Clemson’s depth on defense speaks for itself

Clemson’s depth on defense speaks for itself


Clemson’s depth on defense speaks for itself


Dabo Swinney has talked about it numerous times throughout the spring and in fall camp. The Clemson head coach believes this is the deepest and most experienced team he has had in his 10 seasons as the Tigers’ head coach.

During his weekly press conference on Tuesday, as second-ranked Clemson prepares for its season-opener against Furman on Saturday, Swinney talked about his team’s depth and how competition thrived throughout preseason camp.

Nowhere is Clemson’s quality depth more evident than on defense, especially in the front seven. The Tigers not only return eight starters from a unit that a year ago ranked second nationally in scoring defense and fourth in total defense, but they also return 14 other players that saw significant playing time as well.

In other words, the defense has a lot of experienced depth.

“We have a lot of guys who played in our two-deep. We still have competition across the board,” defensive coordinator Brent Venables said. “I do think we will continue to nurture the idea that we have competition throughout the season. I think we have quality depth at a few possessions that allow us to do so. I think it will bring out the best in everyone.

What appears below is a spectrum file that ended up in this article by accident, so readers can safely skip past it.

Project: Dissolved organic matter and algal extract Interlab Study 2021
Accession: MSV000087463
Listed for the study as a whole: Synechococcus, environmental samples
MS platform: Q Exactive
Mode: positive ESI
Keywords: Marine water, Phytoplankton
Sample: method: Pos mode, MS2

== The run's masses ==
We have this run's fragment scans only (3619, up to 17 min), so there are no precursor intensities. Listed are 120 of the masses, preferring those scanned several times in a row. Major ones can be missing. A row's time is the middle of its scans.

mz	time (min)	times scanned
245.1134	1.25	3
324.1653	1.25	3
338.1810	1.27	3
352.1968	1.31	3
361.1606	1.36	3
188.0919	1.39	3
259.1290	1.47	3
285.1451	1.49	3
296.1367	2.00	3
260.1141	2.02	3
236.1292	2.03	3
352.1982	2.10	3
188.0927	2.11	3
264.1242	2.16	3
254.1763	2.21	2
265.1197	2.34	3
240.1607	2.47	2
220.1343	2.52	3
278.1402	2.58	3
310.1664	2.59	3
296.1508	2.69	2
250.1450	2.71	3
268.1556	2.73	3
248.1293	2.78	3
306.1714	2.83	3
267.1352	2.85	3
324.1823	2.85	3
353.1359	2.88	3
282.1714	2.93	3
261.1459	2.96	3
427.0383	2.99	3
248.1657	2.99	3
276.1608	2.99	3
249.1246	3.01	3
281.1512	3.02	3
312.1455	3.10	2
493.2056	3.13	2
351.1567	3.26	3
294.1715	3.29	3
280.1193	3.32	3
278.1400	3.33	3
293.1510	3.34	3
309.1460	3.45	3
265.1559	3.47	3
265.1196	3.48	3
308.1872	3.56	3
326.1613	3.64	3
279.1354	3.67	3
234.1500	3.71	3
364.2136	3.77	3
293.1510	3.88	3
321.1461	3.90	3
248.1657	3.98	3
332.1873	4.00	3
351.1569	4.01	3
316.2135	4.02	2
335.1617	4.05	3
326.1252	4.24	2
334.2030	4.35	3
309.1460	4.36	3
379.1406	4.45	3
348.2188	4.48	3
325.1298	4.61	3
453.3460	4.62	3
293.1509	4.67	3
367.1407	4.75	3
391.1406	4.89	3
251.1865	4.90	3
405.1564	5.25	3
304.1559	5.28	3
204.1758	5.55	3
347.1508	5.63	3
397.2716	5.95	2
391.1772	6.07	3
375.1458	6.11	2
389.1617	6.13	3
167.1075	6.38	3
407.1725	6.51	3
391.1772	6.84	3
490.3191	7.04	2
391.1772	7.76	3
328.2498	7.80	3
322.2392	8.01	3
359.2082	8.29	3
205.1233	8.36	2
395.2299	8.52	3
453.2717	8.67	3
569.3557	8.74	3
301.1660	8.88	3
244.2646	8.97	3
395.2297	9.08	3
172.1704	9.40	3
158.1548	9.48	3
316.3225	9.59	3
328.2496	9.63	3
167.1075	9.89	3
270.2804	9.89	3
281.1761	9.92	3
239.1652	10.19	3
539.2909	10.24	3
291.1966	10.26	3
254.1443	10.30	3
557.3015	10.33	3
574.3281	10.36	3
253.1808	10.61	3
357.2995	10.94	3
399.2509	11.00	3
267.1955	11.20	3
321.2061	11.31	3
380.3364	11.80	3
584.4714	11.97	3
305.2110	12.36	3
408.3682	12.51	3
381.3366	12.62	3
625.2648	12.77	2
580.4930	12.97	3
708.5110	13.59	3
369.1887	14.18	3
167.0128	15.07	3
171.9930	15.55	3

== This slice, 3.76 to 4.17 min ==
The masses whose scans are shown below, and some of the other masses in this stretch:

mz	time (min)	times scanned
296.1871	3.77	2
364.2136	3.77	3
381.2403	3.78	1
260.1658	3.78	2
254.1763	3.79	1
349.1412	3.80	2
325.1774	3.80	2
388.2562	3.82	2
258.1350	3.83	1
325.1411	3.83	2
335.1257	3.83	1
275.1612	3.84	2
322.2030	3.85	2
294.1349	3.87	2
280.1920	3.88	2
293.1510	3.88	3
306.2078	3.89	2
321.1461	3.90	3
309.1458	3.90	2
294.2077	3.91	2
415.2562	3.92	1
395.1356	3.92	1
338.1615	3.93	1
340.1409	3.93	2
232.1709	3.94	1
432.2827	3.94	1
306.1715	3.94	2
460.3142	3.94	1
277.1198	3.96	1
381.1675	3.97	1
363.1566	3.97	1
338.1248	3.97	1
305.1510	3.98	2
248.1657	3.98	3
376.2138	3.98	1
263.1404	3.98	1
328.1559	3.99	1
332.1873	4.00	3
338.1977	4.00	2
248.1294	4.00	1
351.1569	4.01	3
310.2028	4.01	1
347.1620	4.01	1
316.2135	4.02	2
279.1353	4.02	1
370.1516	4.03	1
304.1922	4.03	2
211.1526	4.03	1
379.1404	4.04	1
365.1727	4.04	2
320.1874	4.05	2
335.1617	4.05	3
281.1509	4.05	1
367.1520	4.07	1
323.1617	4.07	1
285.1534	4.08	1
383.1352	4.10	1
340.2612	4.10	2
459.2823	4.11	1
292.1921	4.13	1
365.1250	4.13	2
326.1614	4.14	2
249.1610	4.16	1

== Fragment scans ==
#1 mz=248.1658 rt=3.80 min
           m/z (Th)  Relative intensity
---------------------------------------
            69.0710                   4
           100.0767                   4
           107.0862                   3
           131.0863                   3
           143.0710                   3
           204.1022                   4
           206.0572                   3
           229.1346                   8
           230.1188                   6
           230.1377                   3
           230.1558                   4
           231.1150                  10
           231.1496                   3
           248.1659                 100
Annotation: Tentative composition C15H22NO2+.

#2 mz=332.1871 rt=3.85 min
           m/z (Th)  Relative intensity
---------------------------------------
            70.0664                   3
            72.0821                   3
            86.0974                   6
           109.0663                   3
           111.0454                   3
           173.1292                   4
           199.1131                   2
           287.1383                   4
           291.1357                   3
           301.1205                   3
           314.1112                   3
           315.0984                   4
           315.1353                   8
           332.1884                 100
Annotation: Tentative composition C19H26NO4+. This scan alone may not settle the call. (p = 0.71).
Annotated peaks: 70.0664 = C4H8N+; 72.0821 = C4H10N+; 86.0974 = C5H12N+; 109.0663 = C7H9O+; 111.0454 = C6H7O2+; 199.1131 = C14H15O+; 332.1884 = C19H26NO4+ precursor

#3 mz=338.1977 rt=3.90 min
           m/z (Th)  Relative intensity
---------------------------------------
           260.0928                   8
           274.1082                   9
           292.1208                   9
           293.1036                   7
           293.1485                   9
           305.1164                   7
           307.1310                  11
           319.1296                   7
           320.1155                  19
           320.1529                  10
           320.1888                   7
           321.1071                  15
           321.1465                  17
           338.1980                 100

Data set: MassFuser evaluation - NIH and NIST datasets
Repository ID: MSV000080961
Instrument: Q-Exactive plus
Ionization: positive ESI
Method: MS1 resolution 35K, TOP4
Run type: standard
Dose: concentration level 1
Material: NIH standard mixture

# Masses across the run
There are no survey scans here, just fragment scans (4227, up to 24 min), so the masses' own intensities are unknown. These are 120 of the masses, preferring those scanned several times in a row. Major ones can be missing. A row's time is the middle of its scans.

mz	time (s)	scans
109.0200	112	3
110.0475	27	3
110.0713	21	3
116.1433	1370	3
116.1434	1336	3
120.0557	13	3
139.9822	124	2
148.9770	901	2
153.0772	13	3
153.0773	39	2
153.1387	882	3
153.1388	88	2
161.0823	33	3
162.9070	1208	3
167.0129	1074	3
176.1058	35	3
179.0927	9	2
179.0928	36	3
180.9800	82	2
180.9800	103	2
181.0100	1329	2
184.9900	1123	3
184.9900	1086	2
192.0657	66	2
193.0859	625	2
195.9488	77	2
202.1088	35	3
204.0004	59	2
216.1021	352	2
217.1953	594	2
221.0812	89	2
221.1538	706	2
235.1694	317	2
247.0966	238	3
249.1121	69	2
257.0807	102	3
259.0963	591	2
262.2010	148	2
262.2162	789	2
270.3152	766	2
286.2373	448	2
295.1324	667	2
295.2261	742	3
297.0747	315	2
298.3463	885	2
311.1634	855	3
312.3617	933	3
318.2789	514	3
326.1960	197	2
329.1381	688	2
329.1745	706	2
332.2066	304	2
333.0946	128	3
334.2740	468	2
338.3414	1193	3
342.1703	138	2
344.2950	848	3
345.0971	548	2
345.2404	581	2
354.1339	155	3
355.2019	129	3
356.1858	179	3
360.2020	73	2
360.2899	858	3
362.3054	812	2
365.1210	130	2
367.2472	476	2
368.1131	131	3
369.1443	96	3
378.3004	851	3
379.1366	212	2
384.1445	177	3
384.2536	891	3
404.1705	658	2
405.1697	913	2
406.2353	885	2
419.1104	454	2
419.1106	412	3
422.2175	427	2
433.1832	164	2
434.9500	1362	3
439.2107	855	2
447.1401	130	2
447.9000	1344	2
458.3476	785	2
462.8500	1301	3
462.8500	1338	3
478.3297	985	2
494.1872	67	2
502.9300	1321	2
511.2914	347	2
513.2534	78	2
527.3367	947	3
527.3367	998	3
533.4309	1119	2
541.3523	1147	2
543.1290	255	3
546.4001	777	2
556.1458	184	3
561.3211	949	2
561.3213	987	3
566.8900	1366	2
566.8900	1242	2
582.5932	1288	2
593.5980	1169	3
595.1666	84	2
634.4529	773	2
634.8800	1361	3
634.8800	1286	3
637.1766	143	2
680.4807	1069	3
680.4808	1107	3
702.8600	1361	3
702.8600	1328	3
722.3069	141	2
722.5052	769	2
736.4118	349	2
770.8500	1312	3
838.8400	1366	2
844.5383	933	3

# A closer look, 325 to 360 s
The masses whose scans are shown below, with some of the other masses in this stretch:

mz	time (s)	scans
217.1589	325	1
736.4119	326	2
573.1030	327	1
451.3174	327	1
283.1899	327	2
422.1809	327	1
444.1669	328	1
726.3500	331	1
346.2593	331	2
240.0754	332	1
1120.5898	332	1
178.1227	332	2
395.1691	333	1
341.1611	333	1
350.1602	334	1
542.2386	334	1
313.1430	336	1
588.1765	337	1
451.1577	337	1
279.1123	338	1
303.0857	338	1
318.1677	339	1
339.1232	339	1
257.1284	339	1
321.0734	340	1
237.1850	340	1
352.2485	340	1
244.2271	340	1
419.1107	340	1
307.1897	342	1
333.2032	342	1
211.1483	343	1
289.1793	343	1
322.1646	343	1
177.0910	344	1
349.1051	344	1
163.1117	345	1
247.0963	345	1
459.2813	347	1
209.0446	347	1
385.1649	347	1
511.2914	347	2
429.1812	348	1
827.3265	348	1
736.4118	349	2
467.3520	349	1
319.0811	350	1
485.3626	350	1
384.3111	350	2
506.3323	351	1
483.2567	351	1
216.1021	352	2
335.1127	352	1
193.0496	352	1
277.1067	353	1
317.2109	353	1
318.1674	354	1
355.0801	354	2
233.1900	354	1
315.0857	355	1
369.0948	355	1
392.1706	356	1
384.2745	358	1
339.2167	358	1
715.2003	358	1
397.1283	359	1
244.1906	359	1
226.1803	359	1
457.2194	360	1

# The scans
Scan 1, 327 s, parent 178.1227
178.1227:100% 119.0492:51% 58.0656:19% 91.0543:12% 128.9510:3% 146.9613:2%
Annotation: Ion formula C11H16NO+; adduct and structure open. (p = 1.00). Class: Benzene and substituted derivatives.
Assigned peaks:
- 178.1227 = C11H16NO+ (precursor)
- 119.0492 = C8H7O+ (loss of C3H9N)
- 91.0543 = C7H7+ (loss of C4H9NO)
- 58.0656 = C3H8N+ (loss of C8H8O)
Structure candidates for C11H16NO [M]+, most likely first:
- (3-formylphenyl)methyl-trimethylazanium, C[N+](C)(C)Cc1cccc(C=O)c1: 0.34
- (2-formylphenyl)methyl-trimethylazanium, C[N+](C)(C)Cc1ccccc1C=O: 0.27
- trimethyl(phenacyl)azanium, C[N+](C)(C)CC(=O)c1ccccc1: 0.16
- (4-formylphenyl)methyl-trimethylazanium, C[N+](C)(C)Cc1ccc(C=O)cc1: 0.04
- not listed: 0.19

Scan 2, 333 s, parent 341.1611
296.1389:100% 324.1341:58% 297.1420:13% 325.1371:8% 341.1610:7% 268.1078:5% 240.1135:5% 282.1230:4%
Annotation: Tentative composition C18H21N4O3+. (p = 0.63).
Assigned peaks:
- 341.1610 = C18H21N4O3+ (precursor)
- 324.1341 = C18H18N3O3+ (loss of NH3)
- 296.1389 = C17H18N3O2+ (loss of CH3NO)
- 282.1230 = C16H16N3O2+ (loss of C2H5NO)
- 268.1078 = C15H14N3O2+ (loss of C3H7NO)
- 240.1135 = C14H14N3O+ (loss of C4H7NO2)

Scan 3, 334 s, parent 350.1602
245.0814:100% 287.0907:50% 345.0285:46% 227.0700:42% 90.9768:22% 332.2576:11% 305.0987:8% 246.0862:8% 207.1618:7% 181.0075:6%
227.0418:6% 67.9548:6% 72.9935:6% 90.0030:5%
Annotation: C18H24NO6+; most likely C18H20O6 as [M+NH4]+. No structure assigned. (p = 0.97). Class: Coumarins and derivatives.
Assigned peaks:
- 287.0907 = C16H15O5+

“We feel good about where we are at with both our returning experience and the experience we were able to develop last year.”

One area where Clemson can still build a little depth is on the backend of the defense, where it is a couple injuries away from having to move other players around to provide depth. The Tigers are thin at the cornerback position and even thinner at safety where there are walk-ons Kyle Cote and Hall Morton behind second-teamers Nolan Turner and Denzel Johnson.

K’Von Wallace and Tanner Muse are, of course, the starters at safety.

Clemson is in a little better shape at cornerback where they at least have scholarship players Brian Dawkins, Jr. and LeAnthony Williams backing up Trayvon Mullen, A.J. Terrell and Mark Fields. They also have talented true freshmen Kyler McMichael and Mario Goodrich ready to help out.

McMichael is actually the second-team boundary corner behind Mullen. However, keep in mind they are still true freshmen that first got on campus two months ago.

“They have come along,” Venables said. “I don’t know where they quite are on the barometer. Nobody is where you want them to be this early, but I think that growth will take place with the experience they gain and inevitably the failure that they will have, as well, as part of that maturation.

“We are not afforded the same depth there that we are at other positions so we feel good about who we recruited. They both have flashed in fall camp and I’m excited about the future players that they are going to become.”

Everyone will get to see for themselves on Saturday at 12:20 p.m., what the future or at least part of it is going to look like.



Clemson struggled to flip the field via the punt last season but had the talent on defense to carry an extra load with a short field. This season, a younger Tiger defense may need some help from the punters. (…)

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